Faroese social media is exploding with commentary about Sea Shepherd’s Grindstop 2014 anti-whaling campaign.
The Faroe Islands is being invaded this summer by The Sea Shepherd Conversation Society, which is coming with more than 500 volunteers in an attempt to stop the Grindadráp, or Faroese whale hunt, by “monitoring the 23 grind bays, deterring the dolphins from shore, and taking direct action to intervene against a grind if necessary.” Operation Grindstop 2014 will be the largest land- and sea-based campaign in the organization’s history.
The Grindadráp and Sea Shepherd are both controversial in their own way.
The Grindadráp / Faroese Killing of Pilot Whales
Photo: FaroeIslandsPhoto.com / Kasper Solberg
The Faroese have hunted pilot whales for hundreds of years, and their meat and blubber formed an invaluable part of their diet in the past, when food was scarce in this remote part of the world. Even today, whale meat and blubber is the Faroese national dish, and the hunt is considered one of the cornerstones of Faroese culture. The main threat to the consumption of pilot whale, as the Faroese see it, are the health effects of the high mercury content in whale meat today.
The pilot whale is not listed as an endangered species (as some anti-whaling activists claim) and the hunt is not considered to be a threat by organizations such as the International Union for Conservation of Nature, the American Cetacean Society, and the North Atlantic Marine Mammal Commission to pose a threat to the species. The IUCN’s Red List listing of the pilot whale says that “the Faroese catch is probably sustainable.”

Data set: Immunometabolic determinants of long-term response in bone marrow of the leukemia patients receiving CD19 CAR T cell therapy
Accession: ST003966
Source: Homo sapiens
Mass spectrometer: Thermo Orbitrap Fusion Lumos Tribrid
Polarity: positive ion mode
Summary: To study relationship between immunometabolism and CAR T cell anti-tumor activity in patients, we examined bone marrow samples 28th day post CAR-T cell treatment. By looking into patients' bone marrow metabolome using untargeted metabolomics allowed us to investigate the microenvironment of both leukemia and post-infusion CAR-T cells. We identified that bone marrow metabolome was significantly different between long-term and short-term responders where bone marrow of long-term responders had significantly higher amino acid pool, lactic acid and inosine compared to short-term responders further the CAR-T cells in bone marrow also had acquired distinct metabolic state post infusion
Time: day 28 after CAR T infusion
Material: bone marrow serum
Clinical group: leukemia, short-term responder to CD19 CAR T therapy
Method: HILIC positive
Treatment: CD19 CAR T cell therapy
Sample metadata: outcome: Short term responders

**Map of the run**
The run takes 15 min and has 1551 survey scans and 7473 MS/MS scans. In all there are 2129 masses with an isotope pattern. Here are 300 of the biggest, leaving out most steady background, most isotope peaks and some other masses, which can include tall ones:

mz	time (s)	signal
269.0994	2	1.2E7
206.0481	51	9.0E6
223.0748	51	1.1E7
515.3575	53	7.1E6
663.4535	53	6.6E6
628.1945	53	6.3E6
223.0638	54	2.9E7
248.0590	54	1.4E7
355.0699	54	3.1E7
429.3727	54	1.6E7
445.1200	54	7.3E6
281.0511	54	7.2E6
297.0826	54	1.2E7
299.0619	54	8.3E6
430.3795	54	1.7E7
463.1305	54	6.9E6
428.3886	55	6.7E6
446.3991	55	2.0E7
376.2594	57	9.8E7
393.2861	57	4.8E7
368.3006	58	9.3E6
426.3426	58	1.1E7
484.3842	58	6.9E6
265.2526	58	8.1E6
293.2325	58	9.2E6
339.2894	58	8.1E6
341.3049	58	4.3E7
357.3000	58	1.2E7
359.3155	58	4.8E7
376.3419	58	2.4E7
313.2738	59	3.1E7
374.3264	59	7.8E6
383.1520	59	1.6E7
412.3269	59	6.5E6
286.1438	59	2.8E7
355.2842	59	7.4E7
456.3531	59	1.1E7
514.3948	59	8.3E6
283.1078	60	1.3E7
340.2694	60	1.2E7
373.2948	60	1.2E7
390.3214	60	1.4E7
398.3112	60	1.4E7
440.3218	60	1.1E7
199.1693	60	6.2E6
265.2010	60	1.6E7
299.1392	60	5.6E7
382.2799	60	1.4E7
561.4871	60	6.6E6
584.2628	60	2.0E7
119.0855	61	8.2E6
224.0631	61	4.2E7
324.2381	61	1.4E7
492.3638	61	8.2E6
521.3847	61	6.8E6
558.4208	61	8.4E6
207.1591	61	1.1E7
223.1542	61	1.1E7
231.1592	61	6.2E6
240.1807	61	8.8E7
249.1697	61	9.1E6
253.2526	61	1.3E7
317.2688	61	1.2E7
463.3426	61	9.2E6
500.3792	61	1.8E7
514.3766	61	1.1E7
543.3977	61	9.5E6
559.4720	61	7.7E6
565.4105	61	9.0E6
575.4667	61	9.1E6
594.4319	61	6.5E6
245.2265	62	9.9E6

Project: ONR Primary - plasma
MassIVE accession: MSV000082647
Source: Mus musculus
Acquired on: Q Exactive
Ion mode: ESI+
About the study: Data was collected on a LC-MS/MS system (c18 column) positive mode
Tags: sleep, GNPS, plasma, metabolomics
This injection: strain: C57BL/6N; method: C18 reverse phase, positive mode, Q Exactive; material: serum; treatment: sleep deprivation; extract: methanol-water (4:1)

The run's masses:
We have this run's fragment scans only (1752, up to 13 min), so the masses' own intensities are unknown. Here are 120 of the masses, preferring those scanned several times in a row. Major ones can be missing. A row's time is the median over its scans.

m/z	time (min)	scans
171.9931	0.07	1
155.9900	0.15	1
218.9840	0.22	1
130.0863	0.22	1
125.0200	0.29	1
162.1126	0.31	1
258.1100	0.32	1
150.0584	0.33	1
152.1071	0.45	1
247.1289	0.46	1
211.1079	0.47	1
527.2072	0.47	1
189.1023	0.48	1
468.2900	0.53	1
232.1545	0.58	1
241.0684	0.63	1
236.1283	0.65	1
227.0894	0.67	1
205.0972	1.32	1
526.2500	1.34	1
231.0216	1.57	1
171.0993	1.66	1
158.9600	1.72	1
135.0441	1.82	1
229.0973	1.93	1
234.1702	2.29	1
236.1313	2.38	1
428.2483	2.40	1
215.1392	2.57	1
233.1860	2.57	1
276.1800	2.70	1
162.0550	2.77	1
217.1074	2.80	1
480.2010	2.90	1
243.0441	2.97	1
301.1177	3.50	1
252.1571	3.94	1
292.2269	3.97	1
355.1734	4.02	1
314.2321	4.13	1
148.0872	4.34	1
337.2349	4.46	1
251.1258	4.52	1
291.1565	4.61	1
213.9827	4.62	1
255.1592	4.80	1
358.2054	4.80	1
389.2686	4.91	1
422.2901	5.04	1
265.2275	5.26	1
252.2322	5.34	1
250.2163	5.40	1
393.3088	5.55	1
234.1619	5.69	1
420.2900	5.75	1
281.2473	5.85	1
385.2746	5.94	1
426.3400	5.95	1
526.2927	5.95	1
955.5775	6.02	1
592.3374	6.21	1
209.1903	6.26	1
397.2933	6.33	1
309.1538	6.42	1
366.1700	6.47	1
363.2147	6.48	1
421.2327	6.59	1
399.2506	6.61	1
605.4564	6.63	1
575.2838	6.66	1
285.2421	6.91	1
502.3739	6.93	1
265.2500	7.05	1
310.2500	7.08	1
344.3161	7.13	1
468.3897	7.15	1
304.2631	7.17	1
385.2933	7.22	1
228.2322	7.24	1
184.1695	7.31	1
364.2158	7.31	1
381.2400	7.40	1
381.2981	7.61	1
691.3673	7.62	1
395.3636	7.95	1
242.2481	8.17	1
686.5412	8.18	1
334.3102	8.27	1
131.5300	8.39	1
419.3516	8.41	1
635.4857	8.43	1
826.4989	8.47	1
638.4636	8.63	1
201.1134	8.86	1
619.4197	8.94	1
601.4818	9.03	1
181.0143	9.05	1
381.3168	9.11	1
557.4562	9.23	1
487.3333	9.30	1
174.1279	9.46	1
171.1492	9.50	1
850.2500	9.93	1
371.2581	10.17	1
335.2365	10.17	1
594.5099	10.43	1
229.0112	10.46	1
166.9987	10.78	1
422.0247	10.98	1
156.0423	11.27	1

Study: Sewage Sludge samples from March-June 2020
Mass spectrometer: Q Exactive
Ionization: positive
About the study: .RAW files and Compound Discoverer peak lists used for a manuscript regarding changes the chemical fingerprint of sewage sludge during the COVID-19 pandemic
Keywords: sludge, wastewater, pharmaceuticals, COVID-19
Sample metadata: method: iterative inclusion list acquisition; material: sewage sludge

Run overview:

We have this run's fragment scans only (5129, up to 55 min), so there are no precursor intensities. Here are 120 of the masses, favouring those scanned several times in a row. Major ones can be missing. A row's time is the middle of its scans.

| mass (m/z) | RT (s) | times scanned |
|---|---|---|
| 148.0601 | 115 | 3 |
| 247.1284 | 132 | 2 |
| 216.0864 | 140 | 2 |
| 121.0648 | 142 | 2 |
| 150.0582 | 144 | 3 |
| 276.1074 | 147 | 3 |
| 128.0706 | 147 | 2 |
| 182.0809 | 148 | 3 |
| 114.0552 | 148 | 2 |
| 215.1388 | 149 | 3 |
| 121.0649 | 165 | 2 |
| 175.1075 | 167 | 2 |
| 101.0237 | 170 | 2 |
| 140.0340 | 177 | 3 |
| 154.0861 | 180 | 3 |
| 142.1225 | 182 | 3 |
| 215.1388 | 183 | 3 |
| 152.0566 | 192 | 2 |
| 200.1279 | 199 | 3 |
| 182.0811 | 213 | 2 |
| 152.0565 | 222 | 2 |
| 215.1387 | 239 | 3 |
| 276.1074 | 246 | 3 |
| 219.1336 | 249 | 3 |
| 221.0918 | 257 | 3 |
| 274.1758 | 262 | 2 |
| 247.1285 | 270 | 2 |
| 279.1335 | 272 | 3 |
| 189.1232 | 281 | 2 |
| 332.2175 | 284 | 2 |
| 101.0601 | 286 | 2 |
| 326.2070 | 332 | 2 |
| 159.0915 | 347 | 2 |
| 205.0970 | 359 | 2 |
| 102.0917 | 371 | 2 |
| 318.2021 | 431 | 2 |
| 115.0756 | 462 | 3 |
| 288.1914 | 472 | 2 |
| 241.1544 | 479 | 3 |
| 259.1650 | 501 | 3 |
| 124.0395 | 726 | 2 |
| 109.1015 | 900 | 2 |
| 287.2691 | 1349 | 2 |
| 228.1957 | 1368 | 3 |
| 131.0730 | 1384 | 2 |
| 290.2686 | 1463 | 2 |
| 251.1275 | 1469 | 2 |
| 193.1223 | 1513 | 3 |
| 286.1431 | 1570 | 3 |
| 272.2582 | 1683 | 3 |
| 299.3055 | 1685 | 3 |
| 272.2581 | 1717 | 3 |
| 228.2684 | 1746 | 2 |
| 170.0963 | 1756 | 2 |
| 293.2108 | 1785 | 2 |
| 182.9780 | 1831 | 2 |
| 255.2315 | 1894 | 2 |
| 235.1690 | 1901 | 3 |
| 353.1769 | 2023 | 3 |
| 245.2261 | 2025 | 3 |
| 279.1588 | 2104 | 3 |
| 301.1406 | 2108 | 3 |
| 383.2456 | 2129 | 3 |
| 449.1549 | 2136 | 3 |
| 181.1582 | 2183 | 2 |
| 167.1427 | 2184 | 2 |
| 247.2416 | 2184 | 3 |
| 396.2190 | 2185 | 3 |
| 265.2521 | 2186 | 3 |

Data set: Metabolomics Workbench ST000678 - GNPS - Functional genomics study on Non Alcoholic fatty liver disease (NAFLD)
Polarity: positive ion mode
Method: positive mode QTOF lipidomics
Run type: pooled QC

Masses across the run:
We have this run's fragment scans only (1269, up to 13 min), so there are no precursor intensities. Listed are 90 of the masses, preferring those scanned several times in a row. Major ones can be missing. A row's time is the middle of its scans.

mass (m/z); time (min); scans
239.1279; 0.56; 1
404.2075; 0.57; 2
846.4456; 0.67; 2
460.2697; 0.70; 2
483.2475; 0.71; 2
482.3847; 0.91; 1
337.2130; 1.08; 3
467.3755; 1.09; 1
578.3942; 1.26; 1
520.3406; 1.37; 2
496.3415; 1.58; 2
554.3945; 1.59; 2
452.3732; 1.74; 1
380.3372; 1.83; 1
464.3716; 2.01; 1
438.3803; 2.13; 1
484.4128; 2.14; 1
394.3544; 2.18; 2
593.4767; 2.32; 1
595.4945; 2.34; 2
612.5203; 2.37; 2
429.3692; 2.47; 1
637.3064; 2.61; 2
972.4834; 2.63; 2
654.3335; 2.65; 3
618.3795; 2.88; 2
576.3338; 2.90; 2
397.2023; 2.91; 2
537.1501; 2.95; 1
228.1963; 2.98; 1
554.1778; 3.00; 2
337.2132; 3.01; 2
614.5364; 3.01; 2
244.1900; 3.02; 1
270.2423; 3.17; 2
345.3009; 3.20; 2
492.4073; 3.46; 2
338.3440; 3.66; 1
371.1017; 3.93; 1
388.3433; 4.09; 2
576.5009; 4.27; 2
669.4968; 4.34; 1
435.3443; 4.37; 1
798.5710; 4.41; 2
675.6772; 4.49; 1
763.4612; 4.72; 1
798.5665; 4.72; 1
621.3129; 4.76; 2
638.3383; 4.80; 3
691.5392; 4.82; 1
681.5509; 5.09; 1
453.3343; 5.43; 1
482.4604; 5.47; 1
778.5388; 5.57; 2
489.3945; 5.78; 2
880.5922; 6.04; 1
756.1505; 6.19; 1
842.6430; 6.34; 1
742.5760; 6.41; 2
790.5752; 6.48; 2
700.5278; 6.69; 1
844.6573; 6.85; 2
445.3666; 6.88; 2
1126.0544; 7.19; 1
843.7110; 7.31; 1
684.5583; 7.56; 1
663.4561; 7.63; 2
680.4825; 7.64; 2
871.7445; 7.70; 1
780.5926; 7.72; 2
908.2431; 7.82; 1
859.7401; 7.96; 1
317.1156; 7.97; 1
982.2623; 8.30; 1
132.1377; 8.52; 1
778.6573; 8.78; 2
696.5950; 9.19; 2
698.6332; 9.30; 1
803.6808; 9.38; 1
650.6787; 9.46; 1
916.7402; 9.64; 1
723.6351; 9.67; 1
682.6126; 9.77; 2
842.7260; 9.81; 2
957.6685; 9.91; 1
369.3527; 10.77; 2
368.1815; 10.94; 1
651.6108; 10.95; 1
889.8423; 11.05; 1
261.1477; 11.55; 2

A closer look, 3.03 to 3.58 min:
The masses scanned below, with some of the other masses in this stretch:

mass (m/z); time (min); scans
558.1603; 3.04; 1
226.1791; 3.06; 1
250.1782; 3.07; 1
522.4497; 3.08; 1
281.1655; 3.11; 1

While some argue that the tradition is outdated and unnecessarily cruel, especially since it involves the killing of such intelligent or otherwise special animals, many Faroese argue that killing whales for food in the grindadráp is as humane, if not more so, than the slaughter of factory-raised animals, which merely has the public relations advantage of taking place behind closed doors so the blood doesn’t disturb the grocery-shopping, meat-eating public.
Sea Shepherd is an environmental activist group whose founder, Paul Watson, split off from Greenpeace due to his confrontational tactics. Many people around the world see Sea Shepherd’s members and volunteers as heroes protecting the whales, and they have a large media presence including, in the past, a reality TV show called Whale Wars. Others, however, decry the organization’s disregard for facts and their vigilante actions (they have been called eco-terrorists and faced charges for assault and sabotage, among others).
For more on the Sea Shepherd controversy, you can find many news articles about Paul Watson and the organization, such as this one from The Telegraph.
Grindstop 2014: The Beginning
The Sea Shepherd Grindstop volunteers started arriving in the Faroes last week, provoking a wide range of reactions from Faroe Islanders. Many wish the protestors would not be allowed into the country. Others say that it is important to treat them with respect as visitors, and that, on the bright side, they will be forced to spend money in the islands. There is also a small group of Faroe Islanders who are themselves against the grindadráp, despite the inherent difficulty of going against the established culture in a small community. A Facebook group called “Faroe Islanders against the Grind” counts 104 members.